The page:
How we developed the IPPO Living Map

This new map is a living map on social science research on COVID-19. We had originally planned for it to be a map of all primary social science research, but found there were thousands of studies and not all were terribly useful or relevant. For example, there were many small-sample surveys of the effects of the pandemic on schoolchildren or health and care workers in particular parts of different countries. While these small surveys may benefit local decision-making, they were less likely on their own to be of broader interest.

We therefore decided to limit the map to systematic reviews – where others had already identified, sorted and synthesized the literature on different topics. We did, though, define ‘systematic’ very broadly, so that all reviews that described their search and inclusion strategies could be included. We code the reviews on the basis of topic, research question and method, people studied, and whether they are associated with any policy responses to COVID-19 (so we can also link the studies to the maps of policy responses by our IPPO partners, the Blavatnik School of Government and INGSA).

The IPPO Living Map already includes more than 300 such reviews. One example is a rapid systematic review: The Impact of Social Isolation and Loneliness on the Mental Health of Children and Adolescents in the Context of COVID-19, by Maria Loades and colleagues (2020). This was coded (and therefore can be found by searching the map) as: children and young people; mental health and wellbeing; all gender; study of the nature and extent of a phenomena; policy responses of school closures and of stay-at-home requirements. The identification of this review led IPPO to invite Dr Loades to be the lead author on our ‘Rapid Answer’ on how summer support programmes for schoolchildren should be designed and structured.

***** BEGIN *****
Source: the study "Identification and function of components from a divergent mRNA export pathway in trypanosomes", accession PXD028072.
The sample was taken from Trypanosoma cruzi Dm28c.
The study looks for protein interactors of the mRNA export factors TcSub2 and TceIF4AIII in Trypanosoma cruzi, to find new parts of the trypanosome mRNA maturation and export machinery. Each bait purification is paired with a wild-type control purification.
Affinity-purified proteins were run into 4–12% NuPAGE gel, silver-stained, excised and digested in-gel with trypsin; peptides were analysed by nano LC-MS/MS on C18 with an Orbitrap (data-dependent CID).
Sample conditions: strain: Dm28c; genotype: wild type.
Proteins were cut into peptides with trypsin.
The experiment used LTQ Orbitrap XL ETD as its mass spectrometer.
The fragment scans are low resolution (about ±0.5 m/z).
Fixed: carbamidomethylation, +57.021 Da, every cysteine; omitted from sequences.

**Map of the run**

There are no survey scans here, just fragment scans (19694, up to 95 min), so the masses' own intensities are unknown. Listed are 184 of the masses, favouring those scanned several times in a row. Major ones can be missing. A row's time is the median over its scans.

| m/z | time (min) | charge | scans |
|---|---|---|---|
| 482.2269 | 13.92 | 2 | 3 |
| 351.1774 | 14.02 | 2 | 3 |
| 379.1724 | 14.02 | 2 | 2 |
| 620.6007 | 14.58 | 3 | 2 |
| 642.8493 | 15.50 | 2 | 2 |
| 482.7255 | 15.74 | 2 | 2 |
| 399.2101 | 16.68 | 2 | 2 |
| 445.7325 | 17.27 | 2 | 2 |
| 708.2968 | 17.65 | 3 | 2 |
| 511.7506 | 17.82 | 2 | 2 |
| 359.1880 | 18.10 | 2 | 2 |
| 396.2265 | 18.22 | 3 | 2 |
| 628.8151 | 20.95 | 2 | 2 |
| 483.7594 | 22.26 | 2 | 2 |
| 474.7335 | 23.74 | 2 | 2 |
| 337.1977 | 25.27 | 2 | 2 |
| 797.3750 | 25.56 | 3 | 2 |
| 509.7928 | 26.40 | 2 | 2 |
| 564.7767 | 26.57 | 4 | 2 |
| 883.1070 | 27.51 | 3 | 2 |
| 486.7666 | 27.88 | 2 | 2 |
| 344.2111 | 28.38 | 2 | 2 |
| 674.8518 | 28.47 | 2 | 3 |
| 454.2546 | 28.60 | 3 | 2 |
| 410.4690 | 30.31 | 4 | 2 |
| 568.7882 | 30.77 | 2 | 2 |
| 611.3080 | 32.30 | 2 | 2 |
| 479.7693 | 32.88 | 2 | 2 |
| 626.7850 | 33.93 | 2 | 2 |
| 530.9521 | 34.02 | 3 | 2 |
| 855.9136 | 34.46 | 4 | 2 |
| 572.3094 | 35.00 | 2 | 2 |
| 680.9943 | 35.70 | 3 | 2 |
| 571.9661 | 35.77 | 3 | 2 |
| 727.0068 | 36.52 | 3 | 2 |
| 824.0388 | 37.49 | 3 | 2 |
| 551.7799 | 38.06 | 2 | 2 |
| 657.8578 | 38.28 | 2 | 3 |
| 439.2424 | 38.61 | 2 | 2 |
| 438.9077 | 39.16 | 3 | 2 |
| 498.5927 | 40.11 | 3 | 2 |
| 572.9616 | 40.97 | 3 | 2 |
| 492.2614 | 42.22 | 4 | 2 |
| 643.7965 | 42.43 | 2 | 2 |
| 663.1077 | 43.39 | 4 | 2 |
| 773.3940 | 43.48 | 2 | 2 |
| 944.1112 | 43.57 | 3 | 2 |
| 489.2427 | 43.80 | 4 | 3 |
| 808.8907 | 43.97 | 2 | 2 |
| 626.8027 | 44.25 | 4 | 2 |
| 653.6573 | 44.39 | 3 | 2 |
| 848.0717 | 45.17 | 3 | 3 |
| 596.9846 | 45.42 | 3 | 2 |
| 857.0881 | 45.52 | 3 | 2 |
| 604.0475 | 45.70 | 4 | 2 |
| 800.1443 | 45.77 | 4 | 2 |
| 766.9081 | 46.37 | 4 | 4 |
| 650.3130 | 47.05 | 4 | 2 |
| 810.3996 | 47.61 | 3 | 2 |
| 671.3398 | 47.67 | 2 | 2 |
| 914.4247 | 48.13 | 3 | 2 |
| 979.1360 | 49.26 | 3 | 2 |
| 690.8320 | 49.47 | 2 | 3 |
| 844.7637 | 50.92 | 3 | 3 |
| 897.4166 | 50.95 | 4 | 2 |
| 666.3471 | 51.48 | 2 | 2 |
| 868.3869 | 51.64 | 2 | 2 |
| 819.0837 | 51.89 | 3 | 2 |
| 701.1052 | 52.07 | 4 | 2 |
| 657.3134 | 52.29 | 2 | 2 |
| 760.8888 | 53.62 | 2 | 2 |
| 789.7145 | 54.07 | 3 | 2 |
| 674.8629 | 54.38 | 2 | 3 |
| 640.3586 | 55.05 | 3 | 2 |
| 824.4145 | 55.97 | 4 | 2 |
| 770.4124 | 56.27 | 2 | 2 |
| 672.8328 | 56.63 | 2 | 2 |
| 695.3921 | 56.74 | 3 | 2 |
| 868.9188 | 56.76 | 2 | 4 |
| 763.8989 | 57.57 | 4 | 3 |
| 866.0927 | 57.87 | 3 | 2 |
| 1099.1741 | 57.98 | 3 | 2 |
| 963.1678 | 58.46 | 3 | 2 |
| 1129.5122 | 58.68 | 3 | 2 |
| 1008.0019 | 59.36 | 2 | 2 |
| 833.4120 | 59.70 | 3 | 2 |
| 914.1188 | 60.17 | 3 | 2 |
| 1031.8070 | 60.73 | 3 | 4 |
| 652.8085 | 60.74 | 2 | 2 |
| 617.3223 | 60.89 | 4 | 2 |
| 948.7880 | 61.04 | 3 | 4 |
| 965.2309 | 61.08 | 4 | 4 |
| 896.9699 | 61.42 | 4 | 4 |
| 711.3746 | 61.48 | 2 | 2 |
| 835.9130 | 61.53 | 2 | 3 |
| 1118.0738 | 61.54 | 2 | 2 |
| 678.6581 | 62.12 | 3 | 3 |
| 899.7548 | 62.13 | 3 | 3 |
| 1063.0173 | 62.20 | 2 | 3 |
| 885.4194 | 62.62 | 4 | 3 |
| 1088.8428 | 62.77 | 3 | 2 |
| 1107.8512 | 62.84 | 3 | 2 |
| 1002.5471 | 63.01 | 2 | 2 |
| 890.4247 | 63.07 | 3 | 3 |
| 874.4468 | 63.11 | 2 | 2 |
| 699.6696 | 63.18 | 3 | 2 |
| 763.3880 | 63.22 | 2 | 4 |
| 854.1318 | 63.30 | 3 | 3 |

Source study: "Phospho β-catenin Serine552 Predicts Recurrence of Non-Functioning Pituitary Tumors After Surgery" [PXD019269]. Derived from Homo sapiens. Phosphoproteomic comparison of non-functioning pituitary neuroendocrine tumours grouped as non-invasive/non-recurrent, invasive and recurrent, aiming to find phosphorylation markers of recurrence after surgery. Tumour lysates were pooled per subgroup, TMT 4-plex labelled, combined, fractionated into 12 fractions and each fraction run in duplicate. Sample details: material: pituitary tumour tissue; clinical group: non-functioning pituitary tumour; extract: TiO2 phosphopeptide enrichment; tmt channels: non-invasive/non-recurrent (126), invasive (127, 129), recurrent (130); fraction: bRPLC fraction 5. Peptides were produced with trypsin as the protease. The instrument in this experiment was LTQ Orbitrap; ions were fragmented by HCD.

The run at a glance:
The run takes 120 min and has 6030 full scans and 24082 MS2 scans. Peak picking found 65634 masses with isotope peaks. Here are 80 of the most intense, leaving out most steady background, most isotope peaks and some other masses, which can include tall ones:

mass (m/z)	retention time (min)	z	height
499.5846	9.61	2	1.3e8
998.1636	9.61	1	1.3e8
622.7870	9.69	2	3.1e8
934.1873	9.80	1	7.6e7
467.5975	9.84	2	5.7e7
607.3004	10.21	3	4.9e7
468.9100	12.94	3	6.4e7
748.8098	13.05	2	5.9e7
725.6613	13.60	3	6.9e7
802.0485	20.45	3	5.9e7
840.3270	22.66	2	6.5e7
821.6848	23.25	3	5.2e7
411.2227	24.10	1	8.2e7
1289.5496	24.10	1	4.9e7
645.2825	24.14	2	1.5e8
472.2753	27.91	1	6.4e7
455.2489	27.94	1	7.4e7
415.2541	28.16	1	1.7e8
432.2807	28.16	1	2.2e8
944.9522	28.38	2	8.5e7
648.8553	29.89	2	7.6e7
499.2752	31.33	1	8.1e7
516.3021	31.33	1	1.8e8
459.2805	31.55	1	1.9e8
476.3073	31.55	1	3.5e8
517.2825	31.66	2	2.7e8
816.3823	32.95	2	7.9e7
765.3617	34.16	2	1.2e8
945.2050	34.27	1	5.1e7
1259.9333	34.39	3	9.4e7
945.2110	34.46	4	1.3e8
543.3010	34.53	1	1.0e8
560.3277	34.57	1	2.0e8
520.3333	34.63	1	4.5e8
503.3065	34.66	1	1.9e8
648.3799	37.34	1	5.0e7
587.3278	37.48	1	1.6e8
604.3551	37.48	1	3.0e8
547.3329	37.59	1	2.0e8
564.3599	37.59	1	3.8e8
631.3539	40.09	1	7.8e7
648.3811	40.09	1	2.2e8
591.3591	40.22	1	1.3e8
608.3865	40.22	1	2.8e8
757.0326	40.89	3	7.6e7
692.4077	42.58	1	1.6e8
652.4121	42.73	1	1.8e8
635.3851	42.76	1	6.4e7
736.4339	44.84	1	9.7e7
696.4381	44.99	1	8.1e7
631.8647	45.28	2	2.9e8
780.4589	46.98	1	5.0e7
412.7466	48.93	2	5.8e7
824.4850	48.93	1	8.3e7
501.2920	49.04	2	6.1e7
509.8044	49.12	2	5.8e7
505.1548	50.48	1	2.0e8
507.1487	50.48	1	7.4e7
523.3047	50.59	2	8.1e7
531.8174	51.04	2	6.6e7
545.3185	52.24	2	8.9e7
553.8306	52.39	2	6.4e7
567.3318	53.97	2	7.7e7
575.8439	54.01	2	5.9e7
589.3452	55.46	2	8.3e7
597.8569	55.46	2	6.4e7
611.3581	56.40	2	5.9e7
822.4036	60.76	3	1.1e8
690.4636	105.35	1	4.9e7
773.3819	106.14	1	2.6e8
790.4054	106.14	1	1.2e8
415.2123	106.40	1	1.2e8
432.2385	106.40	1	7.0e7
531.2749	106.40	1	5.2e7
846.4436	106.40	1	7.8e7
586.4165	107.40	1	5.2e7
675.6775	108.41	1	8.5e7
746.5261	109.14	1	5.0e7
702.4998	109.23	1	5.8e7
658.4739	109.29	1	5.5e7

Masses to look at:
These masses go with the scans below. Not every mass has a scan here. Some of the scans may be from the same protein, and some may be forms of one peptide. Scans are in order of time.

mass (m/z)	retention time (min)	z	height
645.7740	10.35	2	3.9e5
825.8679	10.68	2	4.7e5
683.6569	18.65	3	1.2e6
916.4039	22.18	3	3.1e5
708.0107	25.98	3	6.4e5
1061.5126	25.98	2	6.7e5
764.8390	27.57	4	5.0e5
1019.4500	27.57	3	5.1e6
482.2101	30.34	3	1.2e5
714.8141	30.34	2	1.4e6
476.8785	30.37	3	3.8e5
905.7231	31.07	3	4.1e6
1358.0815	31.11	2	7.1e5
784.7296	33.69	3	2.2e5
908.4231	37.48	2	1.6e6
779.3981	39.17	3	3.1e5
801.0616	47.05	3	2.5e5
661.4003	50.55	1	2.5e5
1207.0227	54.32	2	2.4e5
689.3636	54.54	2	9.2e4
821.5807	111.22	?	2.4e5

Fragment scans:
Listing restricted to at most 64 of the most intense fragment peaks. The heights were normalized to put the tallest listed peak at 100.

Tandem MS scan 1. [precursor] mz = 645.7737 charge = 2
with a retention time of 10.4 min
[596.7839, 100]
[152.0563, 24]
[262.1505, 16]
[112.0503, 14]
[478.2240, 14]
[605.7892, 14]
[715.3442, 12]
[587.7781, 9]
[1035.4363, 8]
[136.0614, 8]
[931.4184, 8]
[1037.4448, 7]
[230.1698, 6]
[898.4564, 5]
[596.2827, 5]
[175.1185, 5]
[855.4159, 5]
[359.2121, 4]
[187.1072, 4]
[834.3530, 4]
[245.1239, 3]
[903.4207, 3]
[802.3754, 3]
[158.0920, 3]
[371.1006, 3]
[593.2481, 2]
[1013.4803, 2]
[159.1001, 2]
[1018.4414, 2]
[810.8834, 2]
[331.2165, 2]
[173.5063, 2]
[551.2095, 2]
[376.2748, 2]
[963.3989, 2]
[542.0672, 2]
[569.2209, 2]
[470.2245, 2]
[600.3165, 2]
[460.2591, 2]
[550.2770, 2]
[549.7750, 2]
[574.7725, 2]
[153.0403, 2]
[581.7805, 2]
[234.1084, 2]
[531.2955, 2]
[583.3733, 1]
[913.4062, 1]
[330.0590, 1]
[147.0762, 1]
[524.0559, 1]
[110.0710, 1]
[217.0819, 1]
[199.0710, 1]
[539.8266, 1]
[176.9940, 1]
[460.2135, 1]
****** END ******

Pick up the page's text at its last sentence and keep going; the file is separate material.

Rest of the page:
A useful resource for both decision-makers and academics

We hope the IPPO Living Map proves a useful resource for decision-makers wishing to access summaries of the evidence base on different COVID-19 issues. Reviews of the evidence are likely to be of more benefit to decision-makers than individual studies which may be not representative of all that is known on an issue, or may have methodological limitations.

In addition, the Living Map should also be of use to academics wishing to keep up to date with research and plan future studies. It shows what topics have been systematically reviewed, and identifies the primary studies included in those reviews.

The map will continue to expand. We already have 47,000 studies in our living map of health research – and this is increasing by about a thousand studies a week. In comparison, the IPPO Living Map on social science research is much smaller because we only include reviews, but it too will grow in size over time.

It is also likely to change in focus. In the early stages of the pandemic, energy has been spent on identifying and measuring social harms. As time goes by, there is likely to be increased study of the efforts to mitigate those harms – including re-examining longstanding policies and practices that COVID-19 has led people to reassess. The Living Map should therefore become an increasingly useful resource for accessing and monitoring social science research evidence on policy responses to the pandemic.